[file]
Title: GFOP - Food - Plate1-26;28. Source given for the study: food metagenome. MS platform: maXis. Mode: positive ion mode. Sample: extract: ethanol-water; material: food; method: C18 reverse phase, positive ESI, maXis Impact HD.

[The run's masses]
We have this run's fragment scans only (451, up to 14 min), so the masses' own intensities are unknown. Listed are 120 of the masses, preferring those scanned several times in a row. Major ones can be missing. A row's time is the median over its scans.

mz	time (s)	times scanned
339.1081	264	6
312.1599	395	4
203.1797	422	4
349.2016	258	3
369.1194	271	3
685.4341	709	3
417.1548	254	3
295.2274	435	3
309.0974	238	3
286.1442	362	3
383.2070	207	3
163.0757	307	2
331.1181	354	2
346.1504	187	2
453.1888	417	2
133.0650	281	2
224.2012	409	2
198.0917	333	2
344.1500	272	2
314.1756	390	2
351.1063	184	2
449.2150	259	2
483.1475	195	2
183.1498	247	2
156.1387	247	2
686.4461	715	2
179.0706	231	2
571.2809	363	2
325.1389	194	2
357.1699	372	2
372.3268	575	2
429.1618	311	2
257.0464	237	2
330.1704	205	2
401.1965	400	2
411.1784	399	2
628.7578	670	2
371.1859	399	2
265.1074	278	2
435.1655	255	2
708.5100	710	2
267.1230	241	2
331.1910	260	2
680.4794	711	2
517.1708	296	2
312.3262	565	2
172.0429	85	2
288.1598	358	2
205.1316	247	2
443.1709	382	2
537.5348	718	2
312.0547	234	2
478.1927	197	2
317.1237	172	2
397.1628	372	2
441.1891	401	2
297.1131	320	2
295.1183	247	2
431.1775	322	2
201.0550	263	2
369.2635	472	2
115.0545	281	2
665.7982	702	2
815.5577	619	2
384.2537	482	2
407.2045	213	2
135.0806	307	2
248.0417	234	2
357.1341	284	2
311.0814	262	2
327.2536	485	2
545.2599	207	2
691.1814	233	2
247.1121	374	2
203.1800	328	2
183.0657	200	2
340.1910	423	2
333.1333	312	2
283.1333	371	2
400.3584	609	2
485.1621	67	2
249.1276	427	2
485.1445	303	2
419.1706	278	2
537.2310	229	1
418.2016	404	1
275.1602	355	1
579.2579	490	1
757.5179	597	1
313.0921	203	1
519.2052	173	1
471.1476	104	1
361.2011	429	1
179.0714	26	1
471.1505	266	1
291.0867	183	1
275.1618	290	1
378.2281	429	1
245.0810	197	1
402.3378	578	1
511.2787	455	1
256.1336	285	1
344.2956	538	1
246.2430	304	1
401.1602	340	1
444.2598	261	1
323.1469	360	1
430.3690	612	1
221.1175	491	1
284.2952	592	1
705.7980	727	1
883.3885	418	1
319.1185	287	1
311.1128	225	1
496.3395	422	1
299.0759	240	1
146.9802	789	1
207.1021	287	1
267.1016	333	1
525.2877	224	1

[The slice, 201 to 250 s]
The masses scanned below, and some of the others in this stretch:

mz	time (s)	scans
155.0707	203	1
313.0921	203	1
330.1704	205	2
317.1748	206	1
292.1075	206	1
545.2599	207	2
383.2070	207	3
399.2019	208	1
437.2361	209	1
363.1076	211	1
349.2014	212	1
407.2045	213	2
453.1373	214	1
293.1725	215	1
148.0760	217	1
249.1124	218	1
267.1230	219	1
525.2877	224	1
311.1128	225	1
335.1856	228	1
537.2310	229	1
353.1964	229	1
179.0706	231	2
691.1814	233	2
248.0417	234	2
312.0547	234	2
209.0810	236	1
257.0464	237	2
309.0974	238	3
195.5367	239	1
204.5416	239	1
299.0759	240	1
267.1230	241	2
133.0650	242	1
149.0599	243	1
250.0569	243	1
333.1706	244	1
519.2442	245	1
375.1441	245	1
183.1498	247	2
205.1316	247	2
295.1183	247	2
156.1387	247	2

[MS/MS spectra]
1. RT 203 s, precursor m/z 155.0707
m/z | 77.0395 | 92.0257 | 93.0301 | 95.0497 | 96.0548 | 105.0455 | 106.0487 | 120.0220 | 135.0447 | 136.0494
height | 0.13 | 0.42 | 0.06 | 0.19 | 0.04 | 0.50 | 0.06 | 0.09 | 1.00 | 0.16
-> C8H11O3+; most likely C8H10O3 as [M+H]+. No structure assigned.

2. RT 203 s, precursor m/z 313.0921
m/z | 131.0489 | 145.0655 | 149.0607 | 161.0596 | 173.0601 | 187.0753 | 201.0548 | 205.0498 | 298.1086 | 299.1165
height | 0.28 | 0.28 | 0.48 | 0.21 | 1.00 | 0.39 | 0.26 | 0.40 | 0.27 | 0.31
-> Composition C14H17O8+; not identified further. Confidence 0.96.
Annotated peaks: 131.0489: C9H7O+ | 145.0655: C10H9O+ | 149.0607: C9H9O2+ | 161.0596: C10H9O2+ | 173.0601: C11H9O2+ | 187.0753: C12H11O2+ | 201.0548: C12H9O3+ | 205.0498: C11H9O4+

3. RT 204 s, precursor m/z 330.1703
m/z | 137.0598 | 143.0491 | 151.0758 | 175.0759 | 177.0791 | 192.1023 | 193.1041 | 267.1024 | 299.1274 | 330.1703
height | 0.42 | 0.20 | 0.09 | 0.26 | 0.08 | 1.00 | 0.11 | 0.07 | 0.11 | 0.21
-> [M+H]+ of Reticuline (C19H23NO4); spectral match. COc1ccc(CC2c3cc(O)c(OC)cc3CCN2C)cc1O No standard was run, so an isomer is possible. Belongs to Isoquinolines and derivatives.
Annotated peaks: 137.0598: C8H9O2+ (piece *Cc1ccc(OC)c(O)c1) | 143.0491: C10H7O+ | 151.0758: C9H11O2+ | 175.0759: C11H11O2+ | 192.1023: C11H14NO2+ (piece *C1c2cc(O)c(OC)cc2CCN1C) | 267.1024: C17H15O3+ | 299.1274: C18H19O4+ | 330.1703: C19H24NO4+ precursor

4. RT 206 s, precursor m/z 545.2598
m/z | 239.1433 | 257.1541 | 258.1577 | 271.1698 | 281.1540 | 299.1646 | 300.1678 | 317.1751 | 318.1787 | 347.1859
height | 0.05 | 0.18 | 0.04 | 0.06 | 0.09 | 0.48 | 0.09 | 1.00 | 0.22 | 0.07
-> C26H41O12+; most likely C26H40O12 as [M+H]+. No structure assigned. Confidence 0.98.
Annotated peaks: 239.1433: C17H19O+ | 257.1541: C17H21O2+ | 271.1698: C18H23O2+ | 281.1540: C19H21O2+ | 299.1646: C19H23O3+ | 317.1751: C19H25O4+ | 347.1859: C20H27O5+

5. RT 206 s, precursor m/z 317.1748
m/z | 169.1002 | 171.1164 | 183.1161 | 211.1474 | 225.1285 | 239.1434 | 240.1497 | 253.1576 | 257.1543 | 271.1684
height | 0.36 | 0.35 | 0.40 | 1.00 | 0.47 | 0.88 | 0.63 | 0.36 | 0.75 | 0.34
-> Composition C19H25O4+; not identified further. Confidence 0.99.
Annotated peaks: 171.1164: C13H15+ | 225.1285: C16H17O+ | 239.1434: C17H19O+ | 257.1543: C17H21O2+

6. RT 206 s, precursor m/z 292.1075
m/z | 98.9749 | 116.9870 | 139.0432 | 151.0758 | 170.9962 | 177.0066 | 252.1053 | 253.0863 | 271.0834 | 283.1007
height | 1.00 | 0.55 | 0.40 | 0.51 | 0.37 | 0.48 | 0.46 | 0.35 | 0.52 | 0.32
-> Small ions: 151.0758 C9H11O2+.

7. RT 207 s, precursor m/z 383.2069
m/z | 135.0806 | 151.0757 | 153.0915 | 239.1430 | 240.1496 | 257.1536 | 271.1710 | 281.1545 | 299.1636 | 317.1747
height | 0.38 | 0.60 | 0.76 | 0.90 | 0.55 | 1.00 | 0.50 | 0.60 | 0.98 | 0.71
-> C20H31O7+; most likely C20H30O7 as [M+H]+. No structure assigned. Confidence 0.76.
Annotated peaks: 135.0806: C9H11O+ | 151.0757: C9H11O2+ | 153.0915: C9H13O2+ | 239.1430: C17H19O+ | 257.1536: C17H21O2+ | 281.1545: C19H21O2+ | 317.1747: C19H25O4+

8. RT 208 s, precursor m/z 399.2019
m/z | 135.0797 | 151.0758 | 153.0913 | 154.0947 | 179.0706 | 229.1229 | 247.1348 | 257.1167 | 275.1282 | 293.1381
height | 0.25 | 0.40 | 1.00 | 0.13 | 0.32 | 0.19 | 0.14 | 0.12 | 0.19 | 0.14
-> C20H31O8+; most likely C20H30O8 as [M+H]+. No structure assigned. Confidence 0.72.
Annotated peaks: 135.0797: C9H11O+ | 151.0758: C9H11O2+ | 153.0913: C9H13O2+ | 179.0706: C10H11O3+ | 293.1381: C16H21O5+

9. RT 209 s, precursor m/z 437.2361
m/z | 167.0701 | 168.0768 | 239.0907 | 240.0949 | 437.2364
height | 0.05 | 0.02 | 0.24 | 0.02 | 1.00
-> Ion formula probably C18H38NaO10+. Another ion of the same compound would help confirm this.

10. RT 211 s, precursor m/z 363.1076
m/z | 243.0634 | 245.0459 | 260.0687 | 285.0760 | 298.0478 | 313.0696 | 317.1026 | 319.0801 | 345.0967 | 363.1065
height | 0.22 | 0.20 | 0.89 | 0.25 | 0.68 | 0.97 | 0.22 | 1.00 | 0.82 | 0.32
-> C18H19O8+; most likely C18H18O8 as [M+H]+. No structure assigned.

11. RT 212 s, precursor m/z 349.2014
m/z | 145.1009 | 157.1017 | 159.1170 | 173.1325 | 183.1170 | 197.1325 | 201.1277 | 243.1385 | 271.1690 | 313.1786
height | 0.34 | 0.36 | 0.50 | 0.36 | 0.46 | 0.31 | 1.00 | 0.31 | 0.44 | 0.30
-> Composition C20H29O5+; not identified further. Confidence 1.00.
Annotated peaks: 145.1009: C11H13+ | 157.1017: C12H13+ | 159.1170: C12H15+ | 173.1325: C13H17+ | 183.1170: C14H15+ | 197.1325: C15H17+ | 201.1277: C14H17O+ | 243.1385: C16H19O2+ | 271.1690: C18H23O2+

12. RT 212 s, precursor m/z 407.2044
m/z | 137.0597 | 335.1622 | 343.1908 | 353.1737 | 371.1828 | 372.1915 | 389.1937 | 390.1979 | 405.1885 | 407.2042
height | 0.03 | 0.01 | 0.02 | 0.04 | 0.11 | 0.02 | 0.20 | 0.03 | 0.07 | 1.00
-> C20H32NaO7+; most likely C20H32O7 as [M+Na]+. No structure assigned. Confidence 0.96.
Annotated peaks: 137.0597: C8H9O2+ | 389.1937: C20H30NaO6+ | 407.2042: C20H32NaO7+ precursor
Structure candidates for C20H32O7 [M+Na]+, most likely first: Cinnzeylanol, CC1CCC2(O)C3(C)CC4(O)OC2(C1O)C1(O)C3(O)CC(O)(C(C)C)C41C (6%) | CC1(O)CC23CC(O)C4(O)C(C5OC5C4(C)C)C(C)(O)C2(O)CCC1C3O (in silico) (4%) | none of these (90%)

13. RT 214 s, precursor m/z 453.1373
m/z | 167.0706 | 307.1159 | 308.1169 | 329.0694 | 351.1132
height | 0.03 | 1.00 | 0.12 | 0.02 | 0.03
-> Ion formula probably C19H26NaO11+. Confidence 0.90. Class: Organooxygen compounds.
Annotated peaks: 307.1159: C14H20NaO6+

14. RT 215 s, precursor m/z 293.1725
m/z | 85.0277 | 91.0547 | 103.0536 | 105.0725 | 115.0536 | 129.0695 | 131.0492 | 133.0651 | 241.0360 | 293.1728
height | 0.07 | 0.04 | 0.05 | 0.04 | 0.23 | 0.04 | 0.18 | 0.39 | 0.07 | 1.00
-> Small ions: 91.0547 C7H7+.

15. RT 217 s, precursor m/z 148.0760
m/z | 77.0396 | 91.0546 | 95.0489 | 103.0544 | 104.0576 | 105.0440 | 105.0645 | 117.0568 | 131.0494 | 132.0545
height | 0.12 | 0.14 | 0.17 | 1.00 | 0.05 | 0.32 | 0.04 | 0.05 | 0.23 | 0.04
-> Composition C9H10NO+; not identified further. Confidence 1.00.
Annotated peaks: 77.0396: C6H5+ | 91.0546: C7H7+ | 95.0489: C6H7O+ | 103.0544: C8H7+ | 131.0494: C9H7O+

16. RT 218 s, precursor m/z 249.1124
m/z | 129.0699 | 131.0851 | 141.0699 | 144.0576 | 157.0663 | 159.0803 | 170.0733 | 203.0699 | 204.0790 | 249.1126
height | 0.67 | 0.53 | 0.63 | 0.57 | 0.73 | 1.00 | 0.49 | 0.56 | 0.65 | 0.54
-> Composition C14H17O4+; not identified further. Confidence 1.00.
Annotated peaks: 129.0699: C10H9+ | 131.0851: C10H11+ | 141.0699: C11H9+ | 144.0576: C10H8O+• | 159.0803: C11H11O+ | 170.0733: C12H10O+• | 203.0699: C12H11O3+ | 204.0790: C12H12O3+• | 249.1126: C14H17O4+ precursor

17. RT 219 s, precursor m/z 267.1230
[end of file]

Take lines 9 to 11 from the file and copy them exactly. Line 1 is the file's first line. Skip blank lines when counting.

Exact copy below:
369.1194	271	3
685.4341	709	3
417.1548	254	3